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SBP – an ordeal through fire, 2004

By Sanjeev Sabhlok, extracted from e-mails of 7 and 12 July 2004

Like you, or probably more than you, I have remained personally confused about some aspects of what we have done as a party this year. We may differ on our views on which parties are ‘worth’ aligning with, but the very act of forming electoral alliances with parties that have in the past promoted socialism or communalism does not sound like “values-based and principled politics.”

We worked to formulate: That talks about the ideal Liberal party: “We do not enter into opportunistic alliances, with an eye purely on winning elections or staying in power. We will support policies/programmes of different parties on a case-to-case basis, to the extent that they are in line with the liberal ideology. That will be extent of our cooperation with other parties, and no pre-poll alliances will be entertained, nor post-poll coalitions with anyone else.” This, of course, was our wishful thinking.

In the end, politics seems to be the “art of the possible”. The National Executive empowered the President to evaluate the situation and take suitable decisions. With barely a few lakhs of rupees and nothing else, we could not have even contested one parliamentary seat seriously. Attempts were made, and continue to be made, to raise resources. So far, to little or no avail. If we do not have any resources worth talking about except the farmer’s movement, we can only leverage that movement. Objectively speaking therefore, the leverage that has been accomplished by Sh.Sharad Joshi in successfully obtaining a seat in Parliament, and possibly a dozen seats in the future assembly in Maharashtra, are achievements well beyond our “paper capability”. We are shooting well above our midget size. Could he have done even better? Don’t know.

This is a very confounding situation. In this process, ‘pure values’ as articulated above, have been compromised. At the same time, we have for the first time in 31 years a voice in Parliament. While we find that industrialists and the middle-classes continue to avoid association with this party, we have provided some token relief to the tens of thousands of farmers who have been looking forward to some resolution of their problems. Farmers are a constituency that needs representation. Should we have completely ‘committed collective suicide’ by contesting tens of parliamentary seats and losing all of them? Don’t think so.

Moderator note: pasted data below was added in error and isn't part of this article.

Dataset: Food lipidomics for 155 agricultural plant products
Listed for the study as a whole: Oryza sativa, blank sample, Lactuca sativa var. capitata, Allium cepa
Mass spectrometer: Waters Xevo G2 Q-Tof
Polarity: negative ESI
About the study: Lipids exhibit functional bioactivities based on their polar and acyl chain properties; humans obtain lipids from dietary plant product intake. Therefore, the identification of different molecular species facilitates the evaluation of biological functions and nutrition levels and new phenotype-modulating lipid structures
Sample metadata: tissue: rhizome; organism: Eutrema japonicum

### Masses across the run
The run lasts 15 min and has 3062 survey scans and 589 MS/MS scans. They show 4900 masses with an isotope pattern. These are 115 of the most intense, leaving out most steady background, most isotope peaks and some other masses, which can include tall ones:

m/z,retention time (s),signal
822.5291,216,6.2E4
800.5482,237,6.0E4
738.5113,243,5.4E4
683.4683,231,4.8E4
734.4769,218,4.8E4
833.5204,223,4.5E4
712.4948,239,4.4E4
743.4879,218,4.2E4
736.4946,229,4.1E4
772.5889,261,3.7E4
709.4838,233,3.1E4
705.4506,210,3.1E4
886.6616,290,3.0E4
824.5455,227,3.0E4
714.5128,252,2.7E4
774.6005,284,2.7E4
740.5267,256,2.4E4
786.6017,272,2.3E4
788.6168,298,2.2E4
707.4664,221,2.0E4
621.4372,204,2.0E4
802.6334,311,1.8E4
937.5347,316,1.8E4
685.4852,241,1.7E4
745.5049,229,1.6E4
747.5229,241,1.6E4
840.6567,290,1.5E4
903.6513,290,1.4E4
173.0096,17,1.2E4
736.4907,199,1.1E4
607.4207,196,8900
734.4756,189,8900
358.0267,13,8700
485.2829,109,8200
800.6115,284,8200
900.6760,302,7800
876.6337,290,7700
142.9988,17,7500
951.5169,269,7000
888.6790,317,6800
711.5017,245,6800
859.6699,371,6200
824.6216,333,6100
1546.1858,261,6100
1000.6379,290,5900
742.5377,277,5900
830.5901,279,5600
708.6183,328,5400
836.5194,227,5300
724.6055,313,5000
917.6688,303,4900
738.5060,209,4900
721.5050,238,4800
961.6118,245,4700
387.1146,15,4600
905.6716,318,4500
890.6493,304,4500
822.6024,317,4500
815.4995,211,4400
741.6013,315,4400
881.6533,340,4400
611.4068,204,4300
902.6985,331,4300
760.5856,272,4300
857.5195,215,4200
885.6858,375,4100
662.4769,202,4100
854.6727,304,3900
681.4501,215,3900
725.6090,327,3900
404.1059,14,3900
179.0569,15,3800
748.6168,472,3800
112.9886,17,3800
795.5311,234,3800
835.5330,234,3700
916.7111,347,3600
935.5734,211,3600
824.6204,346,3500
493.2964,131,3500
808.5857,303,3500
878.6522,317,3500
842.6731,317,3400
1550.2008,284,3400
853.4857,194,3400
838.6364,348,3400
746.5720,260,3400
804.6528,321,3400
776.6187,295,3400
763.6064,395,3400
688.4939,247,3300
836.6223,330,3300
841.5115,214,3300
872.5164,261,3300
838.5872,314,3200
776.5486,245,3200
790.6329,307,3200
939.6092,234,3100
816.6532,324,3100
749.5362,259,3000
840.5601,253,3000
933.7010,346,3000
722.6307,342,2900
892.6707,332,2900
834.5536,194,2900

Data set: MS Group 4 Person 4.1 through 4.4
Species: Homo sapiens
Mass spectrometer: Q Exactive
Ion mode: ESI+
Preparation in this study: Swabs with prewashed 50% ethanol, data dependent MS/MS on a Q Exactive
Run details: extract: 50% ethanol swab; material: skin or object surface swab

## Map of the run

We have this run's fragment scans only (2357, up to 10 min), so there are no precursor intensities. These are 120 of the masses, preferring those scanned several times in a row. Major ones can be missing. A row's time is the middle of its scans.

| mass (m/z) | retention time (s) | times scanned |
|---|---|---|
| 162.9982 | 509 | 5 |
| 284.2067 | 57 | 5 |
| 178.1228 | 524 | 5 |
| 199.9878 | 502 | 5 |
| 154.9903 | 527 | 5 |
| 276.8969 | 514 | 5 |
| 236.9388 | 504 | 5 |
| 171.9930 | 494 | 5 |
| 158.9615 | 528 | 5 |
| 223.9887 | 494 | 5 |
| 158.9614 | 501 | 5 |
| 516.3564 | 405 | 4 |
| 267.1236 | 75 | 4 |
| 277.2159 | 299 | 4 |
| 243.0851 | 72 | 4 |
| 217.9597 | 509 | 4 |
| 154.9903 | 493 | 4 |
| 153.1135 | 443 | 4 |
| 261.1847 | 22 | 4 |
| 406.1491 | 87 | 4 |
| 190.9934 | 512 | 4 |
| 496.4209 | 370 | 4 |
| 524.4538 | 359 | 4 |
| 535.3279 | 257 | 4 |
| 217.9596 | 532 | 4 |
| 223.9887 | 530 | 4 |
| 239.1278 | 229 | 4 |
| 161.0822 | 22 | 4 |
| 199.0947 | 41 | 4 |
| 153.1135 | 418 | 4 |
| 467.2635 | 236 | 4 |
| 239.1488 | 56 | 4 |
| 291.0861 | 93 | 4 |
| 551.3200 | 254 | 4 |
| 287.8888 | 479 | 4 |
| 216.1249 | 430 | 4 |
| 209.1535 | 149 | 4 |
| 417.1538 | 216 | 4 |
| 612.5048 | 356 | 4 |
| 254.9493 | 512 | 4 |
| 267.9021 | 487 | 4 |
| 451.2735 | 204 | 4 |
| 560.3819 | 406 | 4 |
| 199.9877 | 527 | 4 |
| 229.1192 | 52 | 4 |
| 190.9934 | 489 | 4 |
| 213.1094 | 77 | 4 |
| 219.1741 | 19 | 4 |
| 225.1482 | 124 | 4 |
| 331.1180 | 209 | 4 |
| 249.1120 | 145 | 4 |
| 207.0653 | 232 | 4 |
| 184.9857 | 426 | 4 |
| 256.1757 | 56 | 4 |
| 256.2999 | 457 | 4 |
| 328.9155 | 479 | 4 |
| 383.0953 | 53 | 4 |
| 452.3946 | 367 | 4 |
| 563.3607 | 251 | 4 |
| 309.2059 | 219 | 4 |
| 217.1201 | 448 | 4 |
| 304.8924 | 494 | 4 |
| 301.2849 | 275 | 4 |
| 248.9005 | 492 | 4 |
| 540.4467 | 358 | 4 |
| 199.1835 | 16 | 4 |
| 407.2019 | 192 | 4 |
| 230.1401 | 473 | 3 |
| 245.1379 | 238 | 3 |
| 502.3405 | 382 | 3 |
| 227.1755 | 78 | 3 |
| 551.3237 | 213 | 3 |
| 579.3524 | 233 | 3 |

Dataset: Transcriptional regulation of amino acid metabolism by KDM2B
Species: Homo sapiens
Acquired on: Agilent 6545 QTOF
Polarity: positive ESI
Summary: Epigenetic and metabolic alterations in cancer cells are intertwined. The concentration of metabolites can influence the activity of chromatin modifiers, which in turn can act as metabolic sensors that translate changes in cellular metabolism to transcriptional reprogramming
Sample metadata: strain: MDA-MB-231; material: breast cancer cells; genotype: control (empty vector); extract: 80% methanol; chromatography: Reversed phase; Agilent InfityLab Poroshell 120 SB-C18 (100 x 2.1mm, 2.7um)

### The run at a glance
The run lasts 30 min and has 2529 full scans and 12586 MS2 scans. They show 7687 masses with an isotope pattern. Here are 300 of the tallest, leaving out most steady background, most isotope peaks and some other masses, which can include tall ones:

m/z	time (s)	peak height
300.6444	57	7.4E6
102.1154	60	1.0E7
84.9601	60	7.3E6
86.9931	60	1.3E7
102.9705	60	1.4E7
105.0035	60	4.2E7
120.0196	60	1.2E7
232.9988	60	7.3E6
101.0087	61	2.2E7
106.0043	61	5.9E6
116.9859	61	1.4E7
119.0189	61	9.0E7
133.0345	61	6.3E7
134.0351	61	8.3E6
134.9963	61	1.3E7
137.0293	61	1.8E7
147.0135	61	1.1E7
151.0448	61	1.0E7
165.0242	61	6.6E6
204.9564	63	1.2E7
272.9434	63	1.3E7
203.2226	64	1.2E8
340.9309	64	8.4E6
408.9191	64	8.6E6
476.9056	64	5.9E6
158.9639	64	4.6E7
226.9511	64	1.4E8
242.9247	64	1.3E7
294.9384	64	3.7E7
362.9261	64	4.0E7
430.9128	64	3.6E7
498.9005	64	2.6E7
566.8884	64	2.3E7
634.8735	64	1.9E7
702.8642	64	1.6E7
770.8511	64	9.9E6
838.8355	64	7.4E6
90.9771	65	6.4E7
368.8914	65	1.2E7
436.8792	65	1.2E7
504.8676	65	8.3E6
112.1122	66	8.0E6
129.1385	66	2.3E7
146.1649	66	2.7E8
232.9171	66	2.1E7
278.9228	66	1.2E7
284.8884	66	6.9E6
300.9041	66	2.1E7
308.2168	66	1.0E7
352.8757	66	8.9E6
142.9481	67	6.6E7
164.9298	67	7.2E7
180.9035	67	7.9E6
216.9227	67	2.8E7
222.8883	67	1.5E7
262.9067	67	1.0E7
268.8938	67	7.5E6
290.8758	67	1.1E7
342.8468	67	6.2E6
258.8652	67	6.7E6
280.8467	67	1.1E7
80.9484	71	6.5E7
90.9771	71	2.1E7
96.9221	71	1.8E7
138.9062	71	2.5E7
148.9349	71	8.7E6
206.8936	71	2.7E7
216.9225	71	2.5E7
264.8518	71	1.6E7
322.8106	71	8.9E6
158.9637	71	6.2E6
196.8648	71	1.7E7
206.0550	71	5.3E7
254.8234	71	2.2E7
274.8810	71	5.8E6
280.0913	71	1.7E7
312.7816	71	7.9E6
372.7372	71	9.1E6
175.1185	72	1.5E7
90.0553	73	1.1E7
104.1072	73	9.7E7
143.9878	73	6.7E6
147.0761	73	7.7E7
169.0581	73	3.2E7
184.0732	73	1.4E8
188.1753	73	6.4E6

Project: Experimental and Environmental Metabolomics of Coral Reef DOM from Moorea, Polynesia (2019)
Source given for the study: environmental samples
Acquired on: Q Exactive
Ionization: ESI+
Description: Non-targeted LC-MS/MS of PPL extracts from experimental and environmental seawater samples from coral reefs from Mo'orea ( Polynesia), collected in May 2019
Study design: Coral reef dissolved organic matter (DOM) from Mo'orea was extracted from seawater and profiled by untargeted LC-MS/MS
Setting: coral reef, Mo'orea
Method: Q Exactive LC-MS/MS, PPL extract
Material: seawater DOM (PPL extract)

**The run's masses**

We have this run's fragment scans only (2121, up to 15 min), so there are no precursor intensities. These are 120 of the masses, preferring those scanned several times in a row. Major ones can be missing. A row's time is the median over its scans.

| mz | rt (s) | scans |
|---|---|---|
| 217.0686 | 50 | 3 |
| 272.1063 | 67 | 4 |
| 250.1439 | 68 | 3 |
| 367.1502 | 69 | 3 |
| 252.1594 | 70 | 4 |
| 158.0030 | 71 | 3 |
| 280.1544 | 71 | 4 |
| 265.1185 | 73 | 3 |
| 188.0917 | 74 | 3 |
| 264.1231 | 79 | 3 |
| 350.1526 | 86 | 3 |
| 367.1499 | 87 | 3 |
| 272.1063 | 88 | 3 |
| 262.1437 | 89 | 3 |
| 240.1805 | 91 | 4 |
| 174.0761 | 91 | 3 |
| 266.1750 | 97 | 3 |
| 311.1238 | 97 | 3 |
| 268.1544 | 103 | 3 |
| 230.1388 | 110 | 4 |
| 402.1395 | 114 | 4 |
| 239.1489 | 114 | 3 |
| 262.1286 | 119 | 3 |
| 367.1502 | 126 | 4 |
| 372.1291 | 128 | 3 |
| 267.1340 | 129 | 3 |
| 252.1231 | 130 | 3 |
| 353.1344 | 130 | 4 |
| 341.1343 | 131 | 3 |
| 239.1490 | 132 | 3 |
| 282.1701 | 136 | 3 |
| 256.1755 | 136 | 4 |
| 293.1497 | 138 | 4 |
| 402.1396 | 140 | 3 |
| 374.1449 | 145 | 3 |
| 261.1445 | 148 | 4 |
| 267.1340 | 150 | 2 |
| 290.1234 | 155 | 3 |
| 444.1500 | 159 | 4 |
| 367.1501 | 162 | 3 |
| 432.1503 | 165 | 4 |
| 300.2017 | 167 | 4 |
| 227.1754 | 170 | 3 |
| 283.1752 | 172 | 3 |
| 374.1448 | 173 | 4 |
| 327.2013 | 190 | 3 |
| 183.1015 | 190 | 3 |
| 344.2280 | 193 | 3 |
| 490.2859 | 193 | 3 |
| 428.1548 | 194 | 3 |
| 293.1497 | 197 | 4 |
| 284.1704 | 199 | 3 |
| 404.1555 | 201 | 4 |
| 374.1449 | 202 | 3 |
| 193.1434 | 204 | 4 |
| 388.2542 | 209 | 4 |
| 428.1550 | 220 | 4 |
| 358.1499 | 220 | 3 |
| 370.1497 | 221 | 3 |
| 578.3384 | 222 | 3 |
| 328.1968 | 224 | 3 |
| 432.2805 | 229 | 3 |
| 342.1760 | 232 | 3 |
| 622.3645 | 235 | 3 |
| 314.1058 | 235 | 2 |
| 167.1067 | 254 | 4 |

My only hope is that we somehow reconcile to this complex situation at a personal level, knowing that Sh. Sharad Joshi did his very best under unbelievably difficult circumstances. But did we all do our best? If we did, our best has clearly not been good enough. If we can strengthen the party in the next three to four years, we could still go out to the 2009 elections with a leadership that believes we can stand alone and not get wiped out.

My confusion, particularly raised by erroneous press reports, has come through quite clearly for all to see, but my mind is at rest now. I do not feel any sense of guilt now about what we accomplished in January. The whole thing has some sobering learnings but also, on the upside, SBP has now become at least somewhat widely known in India.

Sh. Joshi entered a swamp and shines as a lotus in this terrible muck. We need to fight through this muck, persuade those with funds to support this party, and try to stand on our own feet the next time. 2009 will be with us soon.

Reconciling ideals with economic and political reality

I raised significant concerns last year on the ‘workshop list’ on the ethical issues raised by Rajaji’s aligning with Jan Sangh (the predecessor of BJP) in 1971, but SBP then did similar things in 2004. To me, both these events would be, in an ideal world, completely unacceptable. I did not wish to align with fanatics who erroneously call themselves Hindus, but I’m part of a group that did so, in 1971 and in 2004. So what should I do now? Give up politics as evil and withdraw?

I live in this world of reality, and to make a real difference to India’s millions, I cannot quibble the rest of my very short life away. These are the facts:

1. On an “evil” scale of 0 to 100, I would rate SBP as 1 against the Congress and BJP with “evil” scores of 99. I know the blood-sucking Congress very well through personal experience in government, and did not hear that BJP did anything differently. SBP is not even close to the beginning of evil in comparison to these monsters. Indeed, it is almost perfectly good.

2. SBP has tried and tried again, and again, to lead the liberals politically, following Masani’s advice of 1994. Those who try and never give up, get my vote. I cannot have anything to do with those who talk but do nothing.

Therefore on a practical level, I have now decided to “live” with the decisions of 1971 and 2004, as being the best decisions these two liberal parties took, under the circumstances, and within the decision-making structure of the parties. I unambiguously choose SBP as the least evil of all parties in India, with the potential of becoming the party of my ideals.

I don’t like either what Rajaji or Joshi did, but I think they knew best, and did it for good reasons. Let us move on into the future, building a perfect SBP.

For the next six years, with Sh. Joshi in the Rajya Sabha, I will spend my energies in strengthening SBP and making it the party that I want to see in India. It is important that I do not squander any more of my extremely limited time and energy on debating the merits of the 2004 election campaign. Despite all the confusion created on the way, Sh. Joshi has demonstrated that he is the true follower of Minoo Masani. He is a doer. He needs our undiluted strength.